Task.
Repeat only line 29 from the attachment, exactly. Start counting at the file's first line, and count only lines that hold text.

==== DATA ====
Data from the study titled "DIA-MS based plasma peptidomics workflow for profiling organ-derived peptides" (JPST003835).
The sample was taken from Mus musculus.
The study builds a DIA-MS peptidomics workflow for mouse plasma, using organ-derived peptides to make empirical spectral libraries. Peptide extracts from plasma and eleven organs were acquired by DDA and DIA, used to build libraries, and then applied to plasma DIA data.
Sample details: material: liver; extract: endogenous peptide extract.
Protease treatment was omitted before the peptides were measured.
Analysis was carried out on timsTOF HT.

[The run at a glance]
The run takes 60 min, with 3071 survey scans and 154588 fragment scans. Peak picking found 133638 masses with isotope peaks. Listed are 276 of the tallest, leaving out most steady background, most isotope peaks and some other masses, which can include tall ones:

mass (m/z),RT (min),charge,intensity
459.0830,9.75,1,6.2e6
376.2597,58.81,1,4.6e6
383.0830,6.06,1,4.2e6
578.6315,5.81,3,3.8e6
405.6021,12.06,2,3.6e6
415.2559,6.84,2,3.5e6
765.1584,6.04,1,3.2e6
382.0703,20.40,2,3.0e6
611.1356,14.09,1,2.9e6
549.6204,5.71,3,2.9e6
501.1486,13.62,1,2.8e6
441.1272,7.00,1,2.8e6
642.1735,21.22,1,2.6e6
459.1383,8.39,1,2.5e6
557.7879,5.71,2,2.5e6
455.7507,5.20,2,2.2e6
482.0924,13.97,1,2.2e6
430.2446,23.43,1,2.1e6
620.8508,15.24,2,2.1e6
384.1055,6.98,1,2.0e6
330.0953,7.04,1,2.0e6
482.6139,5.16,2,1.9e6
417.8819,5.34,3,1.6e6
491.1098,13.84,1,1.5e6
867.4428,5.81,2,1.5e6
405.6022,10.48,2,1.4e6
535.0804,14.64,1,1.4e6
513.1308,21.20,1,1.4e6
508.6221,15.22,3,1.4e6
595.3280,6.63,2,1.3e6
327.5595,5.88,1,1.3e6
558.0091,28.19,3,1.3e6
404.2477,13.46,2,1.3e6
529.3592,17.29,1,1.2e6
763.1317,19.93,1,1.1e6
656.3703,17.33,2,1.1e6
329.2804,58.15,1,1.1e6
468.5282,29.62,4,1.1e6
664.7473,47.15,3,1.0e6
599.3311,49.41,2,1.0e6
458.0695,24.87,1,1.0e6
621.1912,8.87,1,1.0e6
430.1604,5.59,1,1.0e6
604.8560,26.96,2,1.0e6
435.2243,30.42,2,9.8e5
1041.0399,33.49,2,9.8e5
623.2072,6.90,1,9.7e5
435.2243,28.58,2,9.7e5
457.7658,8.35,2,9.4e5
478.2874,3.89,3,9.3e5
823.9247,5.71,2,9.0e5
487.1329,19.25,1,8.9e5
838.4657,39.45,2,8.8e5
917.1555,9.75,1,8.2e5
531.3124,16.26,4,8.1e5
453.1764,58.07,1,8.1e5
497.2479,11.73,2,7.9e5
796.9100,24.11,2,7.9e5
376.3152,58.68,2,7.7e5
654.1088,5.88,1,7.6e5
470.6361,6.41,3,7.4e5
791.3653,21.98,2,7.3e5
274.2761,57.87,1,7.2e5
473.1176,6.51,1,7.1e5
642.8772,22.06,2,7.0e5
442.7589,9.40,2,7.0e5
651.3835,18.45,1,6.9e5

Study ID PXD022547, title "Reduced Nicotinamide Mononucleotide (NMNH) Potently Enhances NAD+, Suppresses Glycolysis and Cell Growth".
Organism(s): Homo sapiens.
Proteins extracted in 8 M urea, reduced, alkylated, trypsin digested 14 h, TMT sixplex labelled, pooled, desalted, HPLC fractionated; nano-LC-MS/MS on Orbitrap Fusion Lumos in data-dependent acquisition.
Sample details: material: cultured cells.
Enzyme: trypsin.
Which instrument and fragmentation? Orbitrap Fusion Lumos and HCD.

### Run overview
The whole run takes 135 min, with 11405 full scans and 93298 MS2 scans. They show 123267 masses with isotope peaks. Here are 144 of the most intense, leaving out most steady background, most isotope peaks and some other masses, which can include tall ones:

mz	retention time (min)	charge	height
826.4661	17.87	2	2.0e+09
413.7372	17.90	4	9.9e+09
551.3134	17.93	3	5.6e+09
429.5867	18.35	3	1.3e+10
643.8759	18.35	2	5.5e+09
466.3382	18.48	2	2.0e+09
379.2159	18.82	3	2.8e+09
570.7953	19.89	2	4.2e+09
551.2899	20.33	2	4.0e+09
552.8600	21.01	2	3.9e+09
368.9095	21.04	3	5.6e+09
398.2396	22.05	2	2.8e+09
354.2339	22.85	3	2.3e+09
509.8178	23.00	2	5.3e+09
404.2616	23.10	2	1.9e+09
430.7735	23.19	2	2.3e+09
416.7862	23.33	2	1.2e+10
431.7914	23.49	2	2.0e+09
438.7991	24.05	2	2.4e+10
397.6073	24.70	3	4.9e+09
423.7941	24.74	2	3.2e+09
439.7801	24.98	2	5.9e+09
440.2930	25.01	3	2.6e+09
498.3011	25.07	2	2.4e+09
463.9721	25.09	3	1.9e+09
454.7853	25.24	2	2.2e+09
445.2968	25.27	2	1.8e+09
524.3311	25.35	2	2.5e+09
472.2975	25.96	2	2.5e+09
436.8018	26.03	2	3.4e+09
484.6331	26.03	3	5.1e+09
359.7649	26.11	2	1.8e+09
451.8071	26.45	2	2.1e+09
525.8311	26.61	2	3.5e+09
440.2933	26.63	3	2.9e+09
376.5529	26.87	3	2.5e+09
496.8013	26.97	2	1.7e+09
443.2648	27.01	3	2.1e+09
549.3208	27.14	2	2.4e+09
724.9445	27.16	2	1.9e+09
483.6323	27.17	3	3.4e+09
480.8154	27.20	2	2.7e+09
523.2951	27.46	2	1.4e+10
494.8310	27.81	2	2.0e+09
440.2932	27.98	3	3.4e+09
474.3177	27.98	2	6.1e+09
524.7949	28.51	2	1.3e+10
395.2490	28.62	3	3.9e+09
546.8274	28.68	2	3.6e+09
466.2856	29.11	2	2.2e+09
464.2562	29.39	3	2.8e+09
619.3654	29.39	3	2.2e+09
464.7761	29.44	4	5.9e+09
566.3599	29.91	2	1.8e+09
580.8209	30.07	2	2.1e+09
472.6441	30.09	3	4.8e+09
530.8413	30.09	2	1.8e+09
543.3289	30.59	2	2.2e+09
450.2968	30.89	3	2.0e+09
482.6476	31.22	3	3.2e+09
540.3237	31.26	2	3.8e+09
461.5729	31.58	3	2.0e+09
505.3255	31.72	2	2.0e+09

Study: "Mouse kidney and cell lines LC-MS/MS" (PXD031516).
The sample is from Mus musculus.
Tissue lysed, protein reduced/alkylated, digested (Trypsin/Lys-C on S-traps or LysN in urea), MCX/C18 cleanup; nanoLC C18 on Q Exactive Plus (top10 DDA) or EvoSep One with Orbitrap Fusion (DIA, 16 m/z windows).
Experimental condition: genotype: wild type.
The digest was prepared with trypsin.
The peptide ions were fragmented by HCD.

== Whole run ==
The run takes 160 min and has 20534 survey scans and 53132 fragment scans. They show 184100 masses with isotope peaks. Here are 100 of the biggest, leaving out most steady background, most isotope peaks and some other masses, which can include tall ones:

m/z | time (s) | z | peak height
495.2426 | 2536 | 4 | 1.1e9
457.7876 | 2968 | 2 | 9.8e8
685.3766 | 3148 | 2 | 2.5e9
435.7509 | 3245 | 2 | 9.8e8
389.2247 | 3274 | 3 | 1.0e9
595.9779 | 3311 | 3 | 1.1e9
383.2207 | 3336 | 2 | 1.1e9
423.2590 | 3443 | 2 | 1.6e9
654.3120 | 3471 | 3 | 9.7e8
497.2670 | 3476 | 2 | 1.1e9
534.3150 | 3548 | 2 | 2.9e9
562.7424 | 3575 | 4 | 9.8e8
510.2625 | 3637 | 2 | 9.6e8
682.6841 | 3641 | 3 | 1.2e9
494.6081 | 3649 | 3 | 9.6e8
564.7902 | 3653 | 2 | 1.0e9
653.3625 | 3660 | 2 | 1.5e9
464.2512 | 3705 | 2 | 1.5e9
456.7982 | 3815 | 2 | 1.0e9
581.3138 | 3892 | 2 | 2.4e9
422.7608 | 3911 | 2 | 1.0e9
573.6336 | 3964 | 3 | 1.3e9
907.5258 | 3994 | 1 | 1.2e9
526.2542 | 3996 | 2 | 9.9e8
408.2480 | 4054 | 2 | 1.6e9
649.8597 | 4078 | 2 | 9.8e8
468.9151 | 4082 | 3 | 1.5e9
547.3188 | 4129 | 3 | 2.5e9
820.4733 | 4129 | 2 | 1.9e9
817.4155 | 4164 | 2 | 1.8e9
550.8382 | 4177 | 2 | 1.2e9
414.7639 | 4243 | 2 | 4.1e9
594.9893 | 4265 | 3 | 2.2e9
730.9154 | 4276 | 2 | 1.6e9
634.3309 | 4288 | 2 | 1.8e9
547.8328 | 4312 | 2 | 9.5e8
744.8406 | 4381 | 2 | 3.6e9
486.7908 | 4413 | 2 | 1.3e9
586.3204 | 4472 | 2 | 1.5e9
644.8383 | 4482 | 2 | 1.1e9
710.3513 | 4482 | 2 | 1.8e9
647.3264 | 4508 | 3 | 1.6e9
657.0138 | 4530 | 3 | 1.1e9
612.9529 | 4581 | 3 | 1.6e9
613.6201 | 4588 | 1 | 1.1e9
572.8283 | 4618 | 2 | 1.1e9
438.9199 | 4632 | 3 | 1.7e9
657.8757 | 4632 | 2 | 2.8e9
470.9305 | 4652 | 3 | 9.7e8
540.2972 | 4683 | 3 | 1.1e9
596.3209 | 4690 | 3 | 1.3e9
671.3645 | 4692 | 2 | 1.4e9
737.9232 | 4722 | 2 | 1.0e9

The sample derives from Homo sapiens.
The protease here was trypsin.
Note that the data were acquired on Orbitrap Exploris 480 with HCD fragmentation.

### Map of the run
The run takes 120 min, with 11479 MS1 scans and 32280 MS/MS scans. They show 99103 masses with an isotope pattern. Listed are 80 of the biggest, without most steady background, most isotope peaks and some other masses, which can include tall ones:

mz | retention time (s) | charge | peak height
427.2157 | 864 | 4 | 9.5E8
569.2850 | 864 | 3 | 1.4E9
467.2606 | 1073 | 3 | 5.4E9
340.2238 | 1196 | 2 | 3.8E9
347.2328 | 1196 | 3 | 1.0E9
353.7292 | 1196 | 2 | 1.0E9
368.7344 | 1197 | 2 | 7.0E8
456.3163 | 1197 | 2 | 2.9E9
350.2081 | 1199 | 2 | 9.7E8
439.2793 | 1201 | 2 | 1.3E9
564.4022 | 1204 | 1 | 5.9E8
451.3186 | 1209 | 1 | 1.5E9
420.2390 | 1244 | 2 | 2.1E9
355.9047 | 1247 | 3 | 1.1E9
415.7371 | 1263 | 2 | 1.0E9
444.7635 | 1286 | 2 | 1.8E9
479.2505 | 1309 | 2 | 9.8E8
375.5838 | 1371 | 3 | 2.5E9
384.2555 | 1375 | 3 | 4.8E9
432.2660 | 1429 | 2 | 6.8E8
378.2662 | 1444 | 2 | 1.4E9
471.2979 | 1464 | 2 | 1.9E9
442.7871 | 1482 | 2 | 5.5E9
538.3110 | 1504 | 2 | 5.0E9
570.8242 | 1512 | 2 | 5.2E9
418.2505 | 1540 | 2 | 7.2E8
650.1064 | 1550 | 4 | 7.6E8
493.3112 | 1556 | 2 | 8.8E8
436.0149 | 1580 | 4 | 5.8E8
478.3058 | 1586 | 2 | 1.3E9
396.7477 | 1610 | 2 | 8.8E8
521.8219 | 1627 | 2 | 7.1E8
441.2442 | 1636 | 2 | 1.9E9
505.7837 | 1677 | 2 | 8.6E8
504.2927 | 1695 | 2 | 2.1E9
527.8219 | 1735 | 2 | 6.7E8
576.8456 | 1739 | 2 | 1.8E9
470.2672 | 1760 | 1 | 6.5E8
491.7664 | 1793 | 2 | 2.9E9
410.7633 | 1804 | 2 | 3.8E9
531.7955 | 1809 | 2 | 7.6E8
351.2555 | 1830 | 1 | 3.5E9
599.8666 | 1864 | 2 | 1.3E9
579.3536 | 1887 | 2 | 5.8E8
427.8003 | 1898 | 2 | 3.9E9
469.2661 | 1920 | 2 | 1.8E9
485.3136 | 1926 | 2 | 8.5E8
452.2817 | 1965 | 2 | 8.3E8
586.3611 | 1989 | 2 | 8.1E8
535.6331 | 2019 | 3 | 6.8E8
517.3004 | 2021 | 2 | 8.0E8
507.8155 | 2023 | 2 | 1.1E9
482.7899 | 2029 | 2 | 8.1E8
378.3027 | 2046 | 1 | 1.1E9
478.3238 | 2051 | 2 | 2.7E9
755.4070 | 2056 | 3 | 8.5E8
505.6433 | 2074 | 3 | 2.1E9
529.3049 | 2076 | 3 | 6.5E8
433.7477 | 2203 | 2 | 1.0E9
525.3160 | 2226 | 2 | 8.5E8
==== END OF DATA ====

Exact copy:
384.1055,6.98,1,2.0e6